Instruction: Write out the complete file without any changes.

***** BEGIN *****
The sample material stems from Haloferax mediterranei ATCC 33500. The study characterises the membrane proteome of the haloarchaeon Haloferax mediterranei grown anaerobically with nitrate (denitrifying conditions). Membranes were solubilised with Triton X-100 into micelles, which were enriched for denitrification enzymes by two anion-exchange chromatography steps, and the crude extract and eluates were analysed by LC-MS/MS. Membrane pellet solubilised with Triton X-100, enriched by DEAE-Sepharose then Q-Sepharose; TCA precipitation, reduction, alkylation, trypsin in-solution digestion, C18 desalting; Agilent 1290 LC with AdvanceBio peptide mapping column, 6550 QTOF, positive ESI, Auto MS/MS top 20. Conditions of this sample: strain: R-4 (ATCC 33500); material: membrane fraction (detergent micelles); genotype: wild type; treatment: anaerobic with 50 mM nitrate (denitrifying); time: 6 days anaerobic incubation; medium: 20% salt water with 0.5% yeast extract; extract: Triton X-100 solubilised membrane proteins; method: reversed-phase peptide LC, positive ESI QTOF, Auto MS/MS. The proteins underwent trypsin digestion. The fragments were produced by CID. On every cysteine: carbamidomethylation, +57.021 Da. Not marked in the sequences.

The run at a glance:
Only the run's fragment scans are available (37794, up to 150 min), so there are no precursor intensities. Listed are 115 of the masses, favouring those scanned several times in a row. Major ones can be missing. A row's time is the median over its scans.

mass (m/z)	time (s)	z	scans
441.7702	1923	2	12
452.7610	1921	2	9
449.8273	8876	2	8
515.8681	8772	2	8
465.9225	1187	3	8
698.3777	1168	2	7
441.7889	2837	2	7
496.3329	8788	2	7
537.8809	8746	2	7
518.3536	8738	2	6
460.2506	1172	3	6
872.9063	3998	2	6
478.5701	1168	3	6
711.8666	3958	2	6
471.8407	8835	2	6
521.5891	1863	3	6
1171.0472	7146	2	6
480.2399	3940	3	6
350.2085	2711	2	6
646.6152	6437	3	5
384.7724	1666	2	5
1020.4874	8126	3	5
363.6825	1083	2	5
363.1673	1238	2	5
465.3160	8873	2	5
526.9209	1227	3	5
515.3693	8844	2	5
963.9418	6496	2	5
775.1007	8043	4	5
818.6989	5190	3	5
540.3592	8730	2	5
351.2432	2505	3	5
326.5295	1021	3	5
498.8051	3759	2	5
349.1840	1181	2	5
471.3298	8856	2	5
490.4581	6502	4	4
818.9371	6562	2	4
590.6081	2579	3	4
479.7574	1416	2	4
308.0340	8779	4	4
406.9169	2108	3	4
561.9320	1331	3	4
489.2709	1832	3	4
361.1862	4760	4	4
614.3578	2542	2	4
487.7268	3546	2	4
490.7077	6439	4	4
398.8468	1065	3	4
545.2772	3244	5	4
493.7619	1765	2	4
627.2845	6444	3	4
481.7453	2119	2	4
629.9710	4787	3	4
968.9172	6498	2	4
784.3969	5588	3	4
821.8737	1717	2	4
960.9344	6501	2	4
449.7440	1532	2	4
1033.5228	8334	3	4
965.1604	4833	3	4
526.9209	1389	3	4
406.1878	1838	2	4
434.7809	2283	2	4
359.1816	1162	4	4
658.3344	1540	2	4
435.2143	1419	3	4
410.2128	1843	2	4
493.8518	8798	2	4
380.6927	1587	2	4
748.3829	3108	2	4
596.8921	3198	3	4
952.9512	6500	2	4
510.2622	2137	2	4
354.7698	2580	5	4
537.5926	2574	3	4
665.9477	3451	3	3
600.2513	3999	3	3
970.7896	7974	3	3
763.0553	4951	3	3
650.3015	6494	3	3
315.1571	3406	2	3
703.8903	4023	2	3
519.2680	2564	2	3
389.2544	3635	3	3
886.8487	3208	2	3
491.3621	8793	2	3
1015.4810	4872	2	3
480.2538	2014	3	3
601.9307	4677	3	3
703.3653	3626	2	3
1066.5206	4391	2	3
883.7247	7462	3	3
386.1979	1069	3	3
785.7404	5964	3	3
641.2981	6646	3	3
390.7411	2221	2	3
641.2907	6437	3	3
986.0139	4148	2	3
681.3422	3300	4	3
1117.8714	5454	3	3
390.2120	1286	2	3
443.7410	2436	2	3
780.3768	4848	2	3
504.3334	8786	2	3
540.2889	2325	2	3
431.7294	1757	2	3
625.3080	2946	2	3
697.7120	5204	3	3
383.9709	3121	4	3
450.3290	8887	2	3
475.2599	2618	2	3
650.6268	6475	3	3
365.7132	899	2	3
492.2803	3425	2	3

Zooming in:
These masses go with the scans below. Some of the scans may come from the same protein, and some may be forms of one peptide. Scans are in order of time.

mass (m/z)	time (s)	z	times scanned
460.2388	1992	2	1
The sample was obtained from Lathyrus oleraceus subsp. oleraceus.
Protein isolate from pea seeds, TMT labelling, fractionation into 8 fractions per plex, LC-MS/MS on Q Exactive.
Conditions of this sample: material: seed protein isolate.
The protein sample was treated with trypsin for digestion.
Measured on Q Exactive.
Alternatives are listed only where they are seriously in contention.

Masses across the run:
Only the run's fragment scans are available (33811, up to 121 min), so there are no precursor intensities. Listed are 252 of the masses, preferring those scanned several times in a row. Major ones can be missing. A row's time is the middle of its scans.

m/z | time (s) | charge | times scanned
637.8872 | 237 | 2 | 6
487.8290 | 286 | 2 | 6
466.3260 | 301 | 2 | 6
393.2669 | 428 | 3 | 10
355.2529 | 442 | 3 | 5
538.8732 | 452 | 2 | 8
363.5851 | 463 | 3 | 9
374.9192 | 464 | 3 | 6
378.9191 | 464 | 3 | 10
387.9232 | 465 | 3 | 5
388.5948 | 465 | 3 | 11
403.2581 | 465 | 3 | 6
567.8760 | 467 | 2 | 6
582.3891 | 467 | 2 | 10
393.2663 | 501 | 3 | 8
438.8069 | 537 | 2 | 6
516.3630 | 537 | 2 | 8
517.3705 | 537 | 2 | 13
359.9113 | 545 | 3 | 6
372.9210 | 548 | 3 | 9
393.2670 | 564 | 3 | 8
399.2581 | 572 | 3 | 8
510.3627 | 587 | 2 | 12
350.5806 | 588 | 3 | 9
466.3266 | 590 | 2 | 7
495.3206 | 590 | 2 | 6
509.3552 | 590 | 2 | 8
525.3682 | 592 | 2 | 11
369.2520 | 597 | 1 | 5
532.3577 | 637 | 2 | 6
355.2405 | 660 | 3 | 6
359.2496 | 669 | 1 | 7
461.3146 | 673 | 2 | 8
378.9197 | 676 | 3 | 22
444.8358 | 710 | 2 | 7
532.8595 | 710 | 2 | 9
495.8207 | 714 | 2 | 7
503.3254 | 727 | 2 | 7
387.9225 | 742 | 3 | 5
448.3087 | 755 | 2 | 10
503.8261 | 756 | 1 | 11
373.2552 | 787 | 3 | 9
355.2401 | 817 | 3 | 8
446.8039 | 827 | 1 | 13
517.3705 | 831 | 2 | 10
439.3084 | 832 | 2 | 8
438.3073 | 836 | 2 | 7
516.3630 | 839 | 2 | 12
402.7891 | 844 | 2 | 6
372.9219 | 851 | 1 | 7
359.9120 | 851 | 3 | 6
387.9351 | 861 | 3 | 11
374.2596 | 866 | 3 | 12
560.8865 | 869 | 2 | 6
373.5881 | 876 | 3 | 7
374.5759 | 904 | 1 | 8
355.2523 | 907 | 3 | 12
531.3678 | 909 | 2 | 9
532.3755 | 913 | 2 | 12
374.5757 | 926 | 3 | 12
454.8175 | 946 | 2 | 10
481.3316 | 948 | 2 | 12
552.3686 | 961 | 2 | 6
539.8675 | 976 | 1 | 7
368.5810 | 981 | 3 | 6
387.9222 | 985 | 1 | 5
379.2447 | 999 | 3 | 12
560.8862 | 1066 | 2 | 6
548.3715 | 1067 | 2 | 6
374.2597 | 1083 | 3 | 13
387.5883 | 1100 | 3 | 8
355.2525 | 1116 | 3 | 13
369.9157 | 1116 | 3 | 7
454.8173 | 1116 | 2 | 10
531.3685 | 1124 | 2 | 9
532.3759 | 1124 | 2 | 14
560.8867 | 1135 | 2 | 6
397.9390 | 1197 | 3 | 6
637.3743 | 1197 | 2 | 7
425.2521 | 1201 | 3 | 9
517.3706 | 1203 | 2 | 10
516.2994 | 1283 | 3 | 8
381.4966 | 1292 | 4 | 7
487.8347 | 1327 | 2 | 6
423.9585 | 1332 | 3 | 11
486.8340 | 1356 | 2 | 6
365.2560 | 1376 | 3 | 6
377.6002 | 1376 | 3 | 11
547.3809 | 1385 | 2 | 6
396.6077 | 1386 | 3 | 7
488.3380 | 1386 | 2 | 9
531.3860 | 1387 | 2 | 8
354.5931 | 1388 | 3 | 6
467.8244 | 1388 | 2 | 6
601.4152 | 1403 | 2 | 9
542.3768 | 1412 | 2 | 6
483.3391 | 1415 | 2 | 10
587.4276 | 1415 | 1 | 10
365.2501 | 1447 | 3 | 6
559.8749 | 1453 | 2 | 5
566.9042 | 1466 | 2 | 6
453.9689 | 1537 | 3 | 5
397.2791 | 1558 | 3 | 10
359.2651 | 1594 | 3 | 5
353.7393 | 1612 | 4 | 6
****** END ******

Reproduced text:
The sample material stems from Haloferax mediterranei ATCC 33500. The study characterises the membrane proteome of the haloarchaeon Haloferax mediterranei grown anaerobically with nitrate (denitrifying conditions). Membranes were solubilised with Triton X-100 into micelles, which were enriched for denitrification enzymes by two anion-exchange chromatography steps, and the crude extract and eluates were analysed by LC-MS/MS. Membrane pellet solubilised with Triton X-100, enriched by DEAE-Sepharose then Q-Sepharose; TCA precipitation, reduction, alkylation, trypsin in-solution digestion, C18 desalting; Agilent 1290 LC with AdvanceBio peptide mapping column, 6550 QTOF, positive ESI, Auto MS/MS top 20. Conditions of this sample: strain: R-4 (ATCC 33500); material: membrane fraction (detergent micelles); genotype: wild type; treatment: anaerobic with 50 mM nitrate (denitrifying); time: 6 days anaerobic incubation; medium: 20% salt water with 0.5% yeast extract; extract: Triton X-100 solubilised membrane proteins; method: reversed-phase peptide LC, positive ESI QTOF, Auto MS/MS. The proteins underwent trypsin digestion. The fragments were produced by CID. On every cysteine: carbamidomethylation, +57.021 Da. Not marked in the sequences.

The run at a glance:
Only the run's fragment scans are available (37794, up to 150 min), so there are no precursor intensities. Listed are 115 of the masses, favouring those scanned several times in a row. Major ones can be missing. A row's time is the median over its scans.

mass (m/z)	time (s)	z	scans
441.7702	1923	2	12
452.7610	1921	2	9
449.8273	8876	2	8
515.8681	8772	2	8
465.9225	1187	3	8
698.3777	1168	2	7
441.7889	2837	2	7
496.3329	8788	2	7
537.8809	8746	2	7
518.3536	8738	2	6
460.2506	1172	3	6
872.9063	3998	2	6
478.5701	1168	3	6
711.8666	3958	2	6
471.8407	8835	2	6
521.5891	1863	3	6
1171.0472	7146	2	6
480.2399	3940	3	6
350.2085	2711	2	6
646.6152	6437	3	5
384.7724	1666	2	5
1020.4874	8126	3	5
363.6825	1083	2	5
363.1673	1238	2	5
465.3160	8873	2	5
526.9209	1227	3	5
515.3693	8844	2	5
963.9418	6496	2	5
775.1007	8043	4	5
818.6989	5190	3	5
540.3592	8730	2	5
351.2432	2505	3	5
326.5295	1021	3	5
498.8051	3759	2	5
349.1840	1181	2	5
471.3298	8856	2	5
490.4581	6502	4	4
818.9371	6562	2	4
590.6081	2579	3	4
479.7574	1416	2	4
308.0340	8779	4	4
406.9169	2108	3	4
561.9320	1331	3	4
489.2709	1832	3	4
361.1862	4760	4	4
614.3578	2542	2	4
487.7268	3546	2	4
490.7077	6439	4	4
398.8468	1065	3	4
545.2772	3244	5	4
493.7619	1765	2	4
627.2845	6444	3	4
481.7453	2119	2	4
629.9710	4787	3	4
968.9172	6498	2	4
784.3969	5588	3	4
821.8737	1717	2	4
960.9344	6501	2	4
449.7440	1532	2	4
1033.5228	8334	3	4
965.1604	4833	3	4
526.9209	1389	3	4
406.1878	1838	2	4
434.7809	2283	2	4
359.1816	1162	4	4
658.3344	1540	2	4
435.2143	1419	3	4
410.2128	1843	2	4
493.8518	8798	2	4
380.6927	1587	2	4
748.3829	3108	2	4
596.8921	3198	3	4
952.9512	6500	2	4
510.2622	2137	2	4
354.7698	2580	5	4
537.5926	2574	3	4
665.9477	3451	3	3
600.2513	3999	3	3
970.7896	7974	3	3
763.0553	4951	3	3
650.3015	6494	3	3
315.1571	3406	2	3
703.8903	4023	2	3
519.2680	2564	2	3
389.2544	3635	3	3
886.8487	3208	2	3
491.3621	8793	2	3
1015.4810	4872	2	3
480.2538	2014	3	3
601.9307	4677	3	3
703.3653	3626	2	3
1066.5206	4391	2	3
883.7247	7462	3	3
386.1979	1069	3	3
785.7404	5964	3	3
641.2981	6646	3	3
390.7411	2221	2	3
641.2907	6437	3	3
986.0139	4148	2	3
681.3422	3300	4	3
1117.8714	5454	3	3
390.2120	1286	2	3
443.7410	2436	2	3
780.3768	4848	2	3
504.3334	8786	2	3
540.2889	2325	2	3
431.7294	1757	2	3
625.3080	2946	2	3
697.7120	5204	3	3
383.9709	3121	4	3
450.3290	8887	2	3
475.2599	2618	2	3
650.6268	6475	3	3
365.7132	899	2	3
492.2803	3425	2	3

Zooming in:
These masses go with the scans below. Some of the scans may come from the same protein, and some may be forms of one peptide. Scans are in order of time.

mass (m/z)	time (s)	z	times scanned
460.2388	1992	2	1
The sample was obtained from Lathyrus oleraceus subsp. oleraceus.
Protein isolate from pea seeds, TMT labelling, fractionation into 8 fractions per plex, LC-MS/MS on Q Exactive.
Conditions of this sample: material: seed protein isolate.
The protein sample was treated with trypsin for digestion.
Measured on Q Exactive.
Alternatives are listed only where they are seriously in contention.

Masses across the run:
Only the run's fragment scans are available (33811, up to 121 min), so there are no precursor intensities. Listed are 252 of the masses, preferring those scanned several times in a row. Major ones can be missing. A row's time is the middle of its scans.

m/z | time (s) | charge | times scanned
637.8872 | 237 | 2 | 6
487.8290 | 286 | 2 | 6
466.3260 | 301 | 2 | 6
393.2669 | 428 | 3 | 10
355.2529 | 442 | 3 | 5
538.8732 | 452 | 2 | 8
363.5851 | 463 | 3 | 9
374.9192 | 464 | 3 | 6
378.9191 | 464 | 3 | 10
387.9232 | 465 | 3 | 5
388.5948 | 465 | 3 | 11
403.2581 | 465 | 3 | 6
567.8760 | 467 | 2 | 6
582.3891 | 467 | 2 | 10
393.2663 | 501 | 3 | 8
438.8069 | 537 | 2 | 6
516.3630 | 537 | 2 | 8
517.3705 | 537 | 2 | 13
359.9113 | 545 | 3 | 6
372.9210 | 548 | 3 | 9
393.2670 | 564 | 3 | 8
399.2581 | 572 | 3 | 8
510.3627 | 587 | 2 | 12
350.5806 | 588 | 3 | 9
466.3266 | 590 | 2 | 7
495.3206 | 590 | 2 | 6
509.3552 | 590 | 2 | 8
525.3682 | 592 | 2 | 11
369.2520 | 597 | 1 | 5
532.3577 | 637 | 2 | 6
355.2405 | 660 | 3 | 6
359.2496 | 669 | 1 | 7
461.3146 | 673 | 2 | 8
378.9197 | 676 | 3 | 22
444.8358 | 710 | 2 | 7
532.8595 | 710 | 2 | 9
495.8207 | 714 | 2 | 7
503.3254 | 727 | 2 | 7
387.9225 | 742 | 3 | 5
448.3087 | 755 | 2 | 10
503.8261 | 756 | 1 | 11
373.2552 | 787 | 3 | 9
355.2401 | 817 | 3 | 8
446.8039 | 827 | 1 | 13
517.3705 | 831 | 2 | 10
439.3084 | 832 | 2 | 8
438.3073 | 836 | 2 | 7
516.3630 | 839 | 2 | 12
402.7891 | 844 | 2 | 6
372.9219 | 851 | 1 | 7
359.9120 | 851 | 3 | 6
387.9351 | 861 | 3 | 11
374.2596 | 866 | 3 | 12
560.8865 | 869 | 2 | 6
373.5881 | 876 | 3 | 7
374.5759 | 904 | 1 | 8
355.2523 | 907 | 3 | 12
531.3678 | 909 | 2 | 9
532.3755 | 913 | 2 | 12
374.5757 | 926 | 3 | 12
454.8175 | 946 | 2 | 10
481.3316 | 948 | 2 | 12
552.3686 | 961 | 2 | 6
539.8675 | 976 | 1 | 7
368.5810 | 981 | 3 | 6
387.9222 | 985 | 1 | 5
379.2447 | 999 | 3 | 12
560.8862 | 1066 | 2 | 6
548.3715 | 1067 | 2 | 6
374.2597 | 1083 | 3 | 13
387.5883 | 1100 | 3 | 8
355.2525 | 1116 | 3 | 13
369.9157 | 1116 | 3 | 7
454.8173 | 1116 | 2 | 10
531.3685 | 1124 | 2 | 9
532.3759 | 1124 | 2 | 14
560.8867 | 1135 | 2 | 6
397.9390 | 1197 | 3 | 6
637.3743 | 1197 | 2 | 7
425.2521 | 1201 | 3 | 9
517.3706 | 1203 | 2 | 10
516.2994 | 1283 | 3 | 8
381.4966 | 1292 | 4 | 7
487.8347 | 1327 | 2 | 6
423.9585 | 1332 | 3 | 11
486.8340 | 1356 | 2 | 6
365.2560 | 1376 | 3 | 6
377.6002 | 1376 | 3 | 11
547.3809 | 1385 | 2 | 6
396.6077 | 1386 | 3 | 7
488.3380 | 1386 | 2 | 9
531.3860 | 1387 | 2 | 8
354.5931 | 1388 | 3 | 6
467.8244 | 1388 | 2 | 6
601.4152 | 1403 | 2 | 9
542.3768 | 1412 | 2 | 6
483.3391 | 1415 | 2 | 10
587.4276 | 1415 | 1 | 10
365.2501 | 1447 | 3 | 6
559.8749 | 1453 | 2 | 5
566.9042 | 1466 | 2 | 6
453.9689 | 1537 | 3 | 5
397.2791 | 1558 | 3 | 10
359.2651 | 1594 | 3 | 5
353.7393 | 1612 | 4 | 6